IM eyes tax break for Systems Control

Company plans $9.9M addition that should create at least 100 jobs within two years

IRON MOUNTAIN — City officials set parameters Tuesday for a tax break for Systems Control as it builds a $9.9 million addition at its Iron Mountain manufacturing facility.

The company is applying for an Industrial Facilities Tax Exemption that would provide a 50 percent tax reduction for up to 12 years. As a condition of the IFT, however, the company will make no appeals to the Michigan Tax Tribunal to lower the assessment.

“I don’t want to get burned like we did before,” said Mayor Dale Alessandrini, who was irked in 2016 when Systems Control petitioned for a huge reduction in taxable property value. That appeal came only a year after the city had granted an IFT exemption for a $5.85 million expansion.

A settlement reached last year lowered the company’s taxable value by 63 percent, erasing some $67,000 in annual city tax revenues. It set the 2017 value at $3.9 million, down $6.5 million from the $10.4 million claimed by the city.

For the latest expansion, the third by Systems Control in the past decade, the city anticipates additional taxable value in the range of $1.7 million. That number is lower than what the city would like, but provides some security as Systems Control will seek no reductions, City Manager Jordan Stanchina said.

“We’ve discussed that with them and they were OK with that,” he told the city council.

The 89,000-square-foot addition will bring the footprint of System Control’s headquarters, manufacturing and engineering facility to 403,000 square feet. According to the IFT application, the expansion will create at least 100 jobs within two years. The company previously predicted up to 300 new jobs if enough qualified workers could be found, lifting total employment to nearly 1,000.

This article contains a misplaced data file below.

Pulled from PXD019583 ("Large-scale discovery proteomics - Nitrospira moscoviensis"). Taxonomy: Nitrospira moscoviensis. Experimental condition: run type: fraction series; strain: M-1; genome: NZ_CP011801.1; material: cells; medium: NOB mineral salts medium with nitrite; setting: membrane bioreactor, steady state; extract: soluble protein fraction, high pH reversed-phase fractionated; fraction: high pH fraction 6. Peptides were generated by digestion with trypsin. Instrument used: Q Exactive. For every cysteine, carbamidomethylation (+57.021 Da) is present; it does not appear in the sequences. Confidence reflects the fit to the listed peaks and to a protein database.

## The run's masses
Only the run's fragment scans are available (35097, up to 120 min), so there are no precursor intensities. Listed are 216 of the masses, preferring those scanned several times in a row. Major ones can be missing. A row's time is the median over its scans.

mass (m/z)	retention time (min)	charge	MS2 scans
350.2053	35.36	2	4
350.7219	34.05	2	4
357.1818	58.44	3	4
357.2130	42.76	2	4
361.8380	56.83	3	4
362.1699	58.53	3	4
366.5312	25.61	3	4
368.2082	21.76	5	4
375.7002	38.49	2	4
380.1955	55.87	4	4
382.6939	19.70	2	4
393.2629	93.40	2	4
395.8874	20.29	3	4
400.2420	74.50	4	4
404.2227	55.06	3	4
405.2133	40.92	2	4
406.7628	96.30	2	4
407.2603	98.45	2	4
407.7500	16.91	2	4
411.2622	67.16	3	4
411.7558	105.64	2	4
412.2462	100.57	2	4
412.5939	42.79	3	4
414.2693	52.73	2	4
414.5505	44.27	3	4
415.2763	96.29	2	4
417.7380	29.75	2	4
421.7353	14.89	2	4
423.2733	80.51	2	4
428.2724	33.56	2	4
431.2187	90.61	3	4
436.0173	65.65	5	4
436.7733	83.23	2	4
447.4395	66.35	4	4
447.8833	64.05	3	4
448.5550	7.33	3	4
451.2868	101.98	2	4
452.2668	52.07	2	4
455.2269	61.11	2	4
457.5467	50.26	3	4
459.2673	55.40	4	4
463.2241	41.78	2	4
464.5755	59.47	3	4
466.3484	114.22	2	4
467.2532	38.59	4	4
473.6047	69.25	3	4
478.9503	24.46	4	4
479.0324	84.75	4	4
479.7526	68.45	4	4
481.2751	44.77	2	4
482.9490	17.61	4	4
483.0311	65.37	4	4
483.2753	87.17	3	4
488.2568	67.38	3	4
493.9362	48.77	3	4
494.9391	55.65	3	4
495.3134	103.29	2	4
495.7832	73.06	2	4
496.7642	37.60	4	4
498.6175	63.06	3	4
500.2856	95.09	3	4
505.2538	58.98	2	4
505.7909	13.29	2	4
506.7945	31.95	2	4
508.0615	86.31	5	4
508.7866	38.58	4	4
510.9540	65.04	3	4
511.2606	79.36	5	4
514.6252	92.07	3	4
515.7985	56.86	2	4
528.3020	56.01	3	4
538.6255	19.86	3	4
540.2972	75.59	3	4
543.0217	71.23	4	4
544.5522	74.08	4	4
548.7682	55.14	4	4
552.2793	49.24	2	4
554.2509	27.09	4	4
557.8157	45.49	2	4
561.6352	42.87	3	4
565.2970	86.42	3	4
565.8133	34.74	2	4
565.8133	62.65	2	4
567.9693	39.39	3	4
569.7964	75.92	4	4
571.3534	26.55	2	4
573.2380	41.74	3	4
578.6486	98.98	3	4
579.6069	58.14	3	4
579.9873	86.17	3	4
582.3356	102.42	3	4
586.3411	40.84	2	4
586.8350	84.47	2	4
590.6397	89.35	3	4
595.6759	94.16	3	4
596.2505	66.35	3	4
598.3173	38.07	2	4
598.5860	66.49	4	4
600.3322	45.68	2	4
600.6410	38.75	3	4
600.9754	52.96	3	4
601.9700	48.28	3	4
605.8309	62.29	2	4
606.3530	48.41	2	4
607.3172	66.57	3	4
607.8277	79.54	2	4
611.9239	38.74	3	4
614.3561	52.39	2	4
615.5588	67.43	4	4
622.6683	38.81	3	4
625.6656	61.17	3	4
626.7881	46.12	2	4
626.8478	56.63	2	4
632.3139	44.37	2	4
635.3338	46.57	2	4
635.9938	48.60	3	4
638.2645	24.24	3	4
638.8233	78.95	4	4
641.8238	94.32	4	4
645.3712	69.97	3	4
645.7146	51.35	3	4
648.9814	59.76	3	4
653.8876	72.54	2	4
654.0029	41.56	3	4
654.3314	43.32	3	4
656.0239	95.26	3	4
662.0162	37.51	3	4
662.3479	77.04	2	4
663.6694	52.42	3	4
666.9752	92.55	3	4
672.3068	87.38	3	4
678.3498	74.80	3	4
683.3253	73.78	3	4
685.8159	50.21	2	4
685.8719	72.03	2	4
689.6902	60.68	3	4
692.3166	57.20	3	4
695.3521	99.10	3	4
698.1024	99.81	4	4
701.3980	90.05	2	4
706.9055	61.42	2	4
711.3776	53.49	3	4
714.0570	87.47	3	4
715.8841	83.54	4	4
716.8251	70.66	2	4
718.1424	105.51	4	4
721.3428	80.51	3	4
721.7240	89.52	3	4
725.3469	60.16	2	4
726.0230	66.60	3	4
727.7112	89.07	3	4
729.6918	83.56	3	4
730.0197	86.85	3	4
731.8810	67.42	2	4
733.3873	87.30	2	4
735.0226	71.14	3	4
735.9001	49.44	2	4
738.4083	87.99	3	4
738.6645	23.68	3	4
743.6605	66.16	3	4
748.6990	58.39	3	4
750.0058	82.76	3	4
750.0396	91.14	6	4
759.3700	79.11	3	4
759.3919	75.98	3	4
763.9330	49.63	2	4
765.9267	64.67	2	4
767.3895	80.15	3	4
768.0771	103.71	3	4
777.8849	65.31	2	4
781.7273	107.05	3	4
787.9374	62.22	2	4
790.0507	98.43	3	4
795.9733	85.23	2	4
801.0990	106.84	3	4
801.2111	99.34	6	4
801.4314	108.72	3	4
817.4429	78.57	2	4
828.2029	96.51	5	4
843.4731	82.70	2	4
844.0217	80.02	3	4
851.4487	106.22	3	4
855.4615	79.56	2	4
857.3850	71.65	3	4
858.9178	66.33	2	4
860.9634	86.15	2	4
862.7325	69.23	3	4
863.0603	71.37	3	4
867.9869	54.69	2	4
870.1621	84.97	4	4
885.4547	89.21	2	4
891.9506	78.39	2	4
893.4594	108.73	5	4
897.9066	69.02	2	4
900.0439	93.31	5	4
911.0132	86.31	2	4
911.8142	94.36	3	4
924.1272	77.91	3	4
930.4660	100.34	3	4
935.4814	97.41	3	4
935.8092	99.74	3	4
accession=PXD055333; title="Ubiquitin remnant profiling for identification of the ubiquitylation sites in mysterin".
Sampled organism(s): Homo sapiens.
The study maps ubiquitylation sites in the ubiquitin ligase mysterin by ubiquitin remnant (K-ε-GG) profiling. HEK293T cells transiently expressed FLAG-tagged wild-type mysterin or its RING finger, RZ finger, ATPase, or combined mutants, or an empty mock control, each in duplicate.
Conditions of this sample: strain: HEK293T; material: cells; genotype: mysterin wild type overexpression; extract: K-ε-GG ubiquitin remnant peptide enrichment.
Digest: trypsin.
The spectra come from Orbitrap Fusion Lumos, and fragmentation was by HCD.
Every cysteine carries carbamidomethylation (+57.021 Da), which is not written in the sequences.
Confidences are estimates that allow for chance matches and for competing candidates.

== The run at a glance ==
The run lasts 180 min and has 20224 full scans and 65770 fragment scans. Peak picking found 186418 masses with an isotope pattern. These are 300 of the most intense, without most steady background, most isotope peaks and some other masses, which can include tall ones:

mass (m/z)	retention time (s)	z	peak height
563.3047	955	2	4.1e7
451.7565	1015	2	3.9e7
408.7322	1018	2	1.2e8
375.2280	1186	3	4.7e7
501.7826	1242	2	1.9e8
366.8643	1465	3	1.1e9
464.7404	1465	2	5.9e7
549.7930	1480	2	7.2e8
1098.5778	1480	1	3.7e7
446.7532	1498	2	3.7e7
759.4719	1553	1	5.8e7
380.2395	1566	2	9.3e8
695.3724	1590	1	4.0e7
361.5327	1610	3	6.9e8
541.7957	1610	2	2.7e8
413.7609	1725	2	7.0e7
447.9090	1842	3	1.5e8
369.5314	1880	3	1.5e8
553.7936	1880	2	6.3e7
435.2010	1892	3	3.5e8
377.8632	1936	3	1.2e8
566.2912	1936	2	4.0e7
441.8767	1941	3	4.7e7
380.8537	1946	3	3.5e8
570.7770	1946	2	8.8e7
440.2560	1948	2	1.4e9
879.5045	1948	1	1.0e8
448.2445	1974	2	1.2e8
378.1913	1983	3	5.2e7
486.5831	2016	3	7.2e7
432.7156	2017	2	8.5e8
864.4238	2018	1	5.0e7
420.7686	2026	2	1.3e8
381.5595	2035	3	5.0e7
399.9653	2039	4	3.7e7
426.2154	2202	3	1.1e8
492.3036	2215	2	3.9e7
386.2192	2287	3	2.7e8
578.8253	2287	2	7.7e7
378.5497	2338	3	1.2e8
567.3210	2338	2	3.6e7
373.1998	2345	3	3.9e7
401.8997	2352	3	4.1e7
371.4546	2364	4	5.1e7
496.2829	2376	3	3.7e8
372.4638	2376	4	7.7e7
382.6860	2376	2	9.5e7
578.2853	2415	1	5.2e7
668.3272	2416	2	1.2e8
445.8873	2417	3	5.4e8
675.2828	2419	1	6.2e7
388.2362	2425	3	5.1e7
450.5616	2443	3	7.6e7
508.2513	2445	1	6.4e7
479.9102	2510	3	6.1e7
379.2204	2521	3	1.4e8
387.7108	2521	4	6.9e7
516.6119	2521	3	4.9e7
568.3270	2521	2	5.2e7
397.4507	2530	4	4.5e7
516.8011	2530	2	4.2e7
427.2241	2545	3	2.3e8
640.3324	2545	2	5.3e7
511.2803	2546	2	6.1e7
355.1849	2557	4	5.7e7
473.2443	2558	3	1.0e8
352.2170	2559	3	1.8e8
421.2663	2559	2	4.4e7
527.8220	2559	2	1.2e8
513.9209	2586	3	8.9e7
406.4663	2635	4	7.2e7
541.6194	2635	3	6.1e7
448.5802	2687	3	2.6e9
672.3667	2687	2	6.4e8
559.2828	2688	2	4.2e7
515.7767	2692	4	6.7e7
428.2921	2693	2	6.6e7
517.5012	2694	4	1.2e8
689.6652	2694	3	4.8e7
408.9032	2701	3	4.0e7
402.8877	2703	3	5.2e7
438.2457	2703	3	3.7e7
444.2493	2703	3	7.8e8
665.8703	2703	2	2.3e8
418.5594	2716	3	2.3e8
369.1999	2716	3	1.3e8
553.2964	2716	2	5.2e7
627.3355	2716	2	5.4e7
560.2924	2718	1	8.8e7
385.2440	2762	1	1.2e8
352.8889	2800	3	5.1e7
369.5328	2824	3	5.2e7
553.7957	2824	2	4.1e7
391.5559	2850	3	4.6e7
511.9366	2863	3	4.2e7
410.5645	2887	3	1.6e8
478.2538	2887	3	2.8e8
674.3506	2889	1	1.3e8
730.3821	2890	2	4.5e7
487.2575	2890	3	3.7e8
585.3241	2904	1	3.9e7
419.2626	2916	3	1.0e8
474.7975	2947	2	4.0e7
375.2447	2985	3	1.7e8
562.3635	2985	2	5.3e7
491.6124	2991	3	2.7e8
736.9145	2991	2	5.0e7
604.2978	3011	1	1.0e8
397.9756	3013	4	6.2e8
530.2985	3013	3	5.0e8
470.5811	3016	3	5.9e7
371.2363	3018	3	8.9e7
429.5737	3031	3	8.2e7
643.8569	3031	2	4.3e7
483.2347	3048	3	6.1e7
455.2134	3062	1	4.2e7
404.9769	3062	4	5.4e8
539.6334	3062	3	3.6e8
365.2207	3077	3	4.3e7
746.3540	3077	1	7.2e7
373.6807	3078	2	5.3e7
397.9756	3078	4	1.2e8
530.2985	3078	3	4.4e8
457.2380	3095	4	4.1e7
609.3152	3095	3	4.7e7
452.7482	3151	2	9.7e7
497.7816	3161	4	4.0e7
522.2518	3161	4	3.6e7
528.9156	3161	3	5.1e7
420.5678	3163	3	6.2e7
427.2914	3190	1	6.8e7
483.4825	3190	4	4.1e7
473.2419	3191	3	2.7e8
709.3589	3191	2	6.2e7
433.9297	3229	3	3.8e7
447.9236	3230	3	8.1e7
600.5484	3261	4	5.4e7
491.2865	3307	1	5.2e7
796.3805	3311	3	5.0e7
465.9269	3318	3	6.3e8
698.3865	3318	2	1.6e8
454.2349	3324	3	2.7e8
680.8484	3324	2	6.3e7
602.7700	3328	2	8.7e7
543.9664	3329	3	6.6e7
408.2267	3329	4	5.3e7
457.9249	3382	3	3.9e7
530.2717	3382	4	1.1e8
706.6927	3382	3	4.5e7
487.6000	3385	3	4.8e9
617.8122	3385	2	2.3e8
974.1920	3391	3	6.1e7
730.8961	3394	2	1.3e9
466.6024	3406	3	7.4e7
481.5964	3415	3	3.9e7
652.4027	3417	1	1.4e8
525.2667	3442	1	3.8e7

The additional space will be devoted primarily to the manufacture of electrical substation equipment and energy storage enclosures. Construction is slated for completion by March 2019.

The public hearing on the IFT application was set for the Sept. 17 council meeting.

In other action , the council:

— Scheduled a public hearing, also for Sept. 17, on a commercial rehabilitation exemption certificate for Erickson Jewelers. The business has qualified for a tax break at its new location at 511 S. Stephenson Ave., where it invested about $450,000 in improvements. Under the economic development incentive, the new investment will be exempt from local property taxes for a limited period, likely eight years under the city’s tentative scoring.

— Approved a Michigan Department of Transportation contract for paving and concrete sidewalk ramp work on Vulcan Street from Fourth Street north to East Grant Street, and Margaret Street from Vulcan Street east to Millie Street. The estimated cost with engineering is $382,400. A federal Small Urban paving grant will cover up to $211,000. The project will be bid this fall for construction in the spring. In the meantime, the city has been upgrading water lines in the area, Stanchina said.

— Renewed guidelines for a managed archery deer hunt within city limits. Last year, 47 deer were culled, compared with 66 in 2016; 73 in 2015; 38 in 2014; 35 in 2013; and 58 in 2012. Only antlerless deer may be taken under the city program, although registered hunters may qualify to fill a buck tag after harvesting three does.

— Heard Stanchina report the Rotary Club of Iron Mountain-Kingsford will soon have a site plan ready for a pavilion it expects to build this fall at the bat cave trail atop Millie Hill.

— Learned that Habitat for Humanity is seeking grants to improve the Stanton Street park area near the city’s planned pickleball courts.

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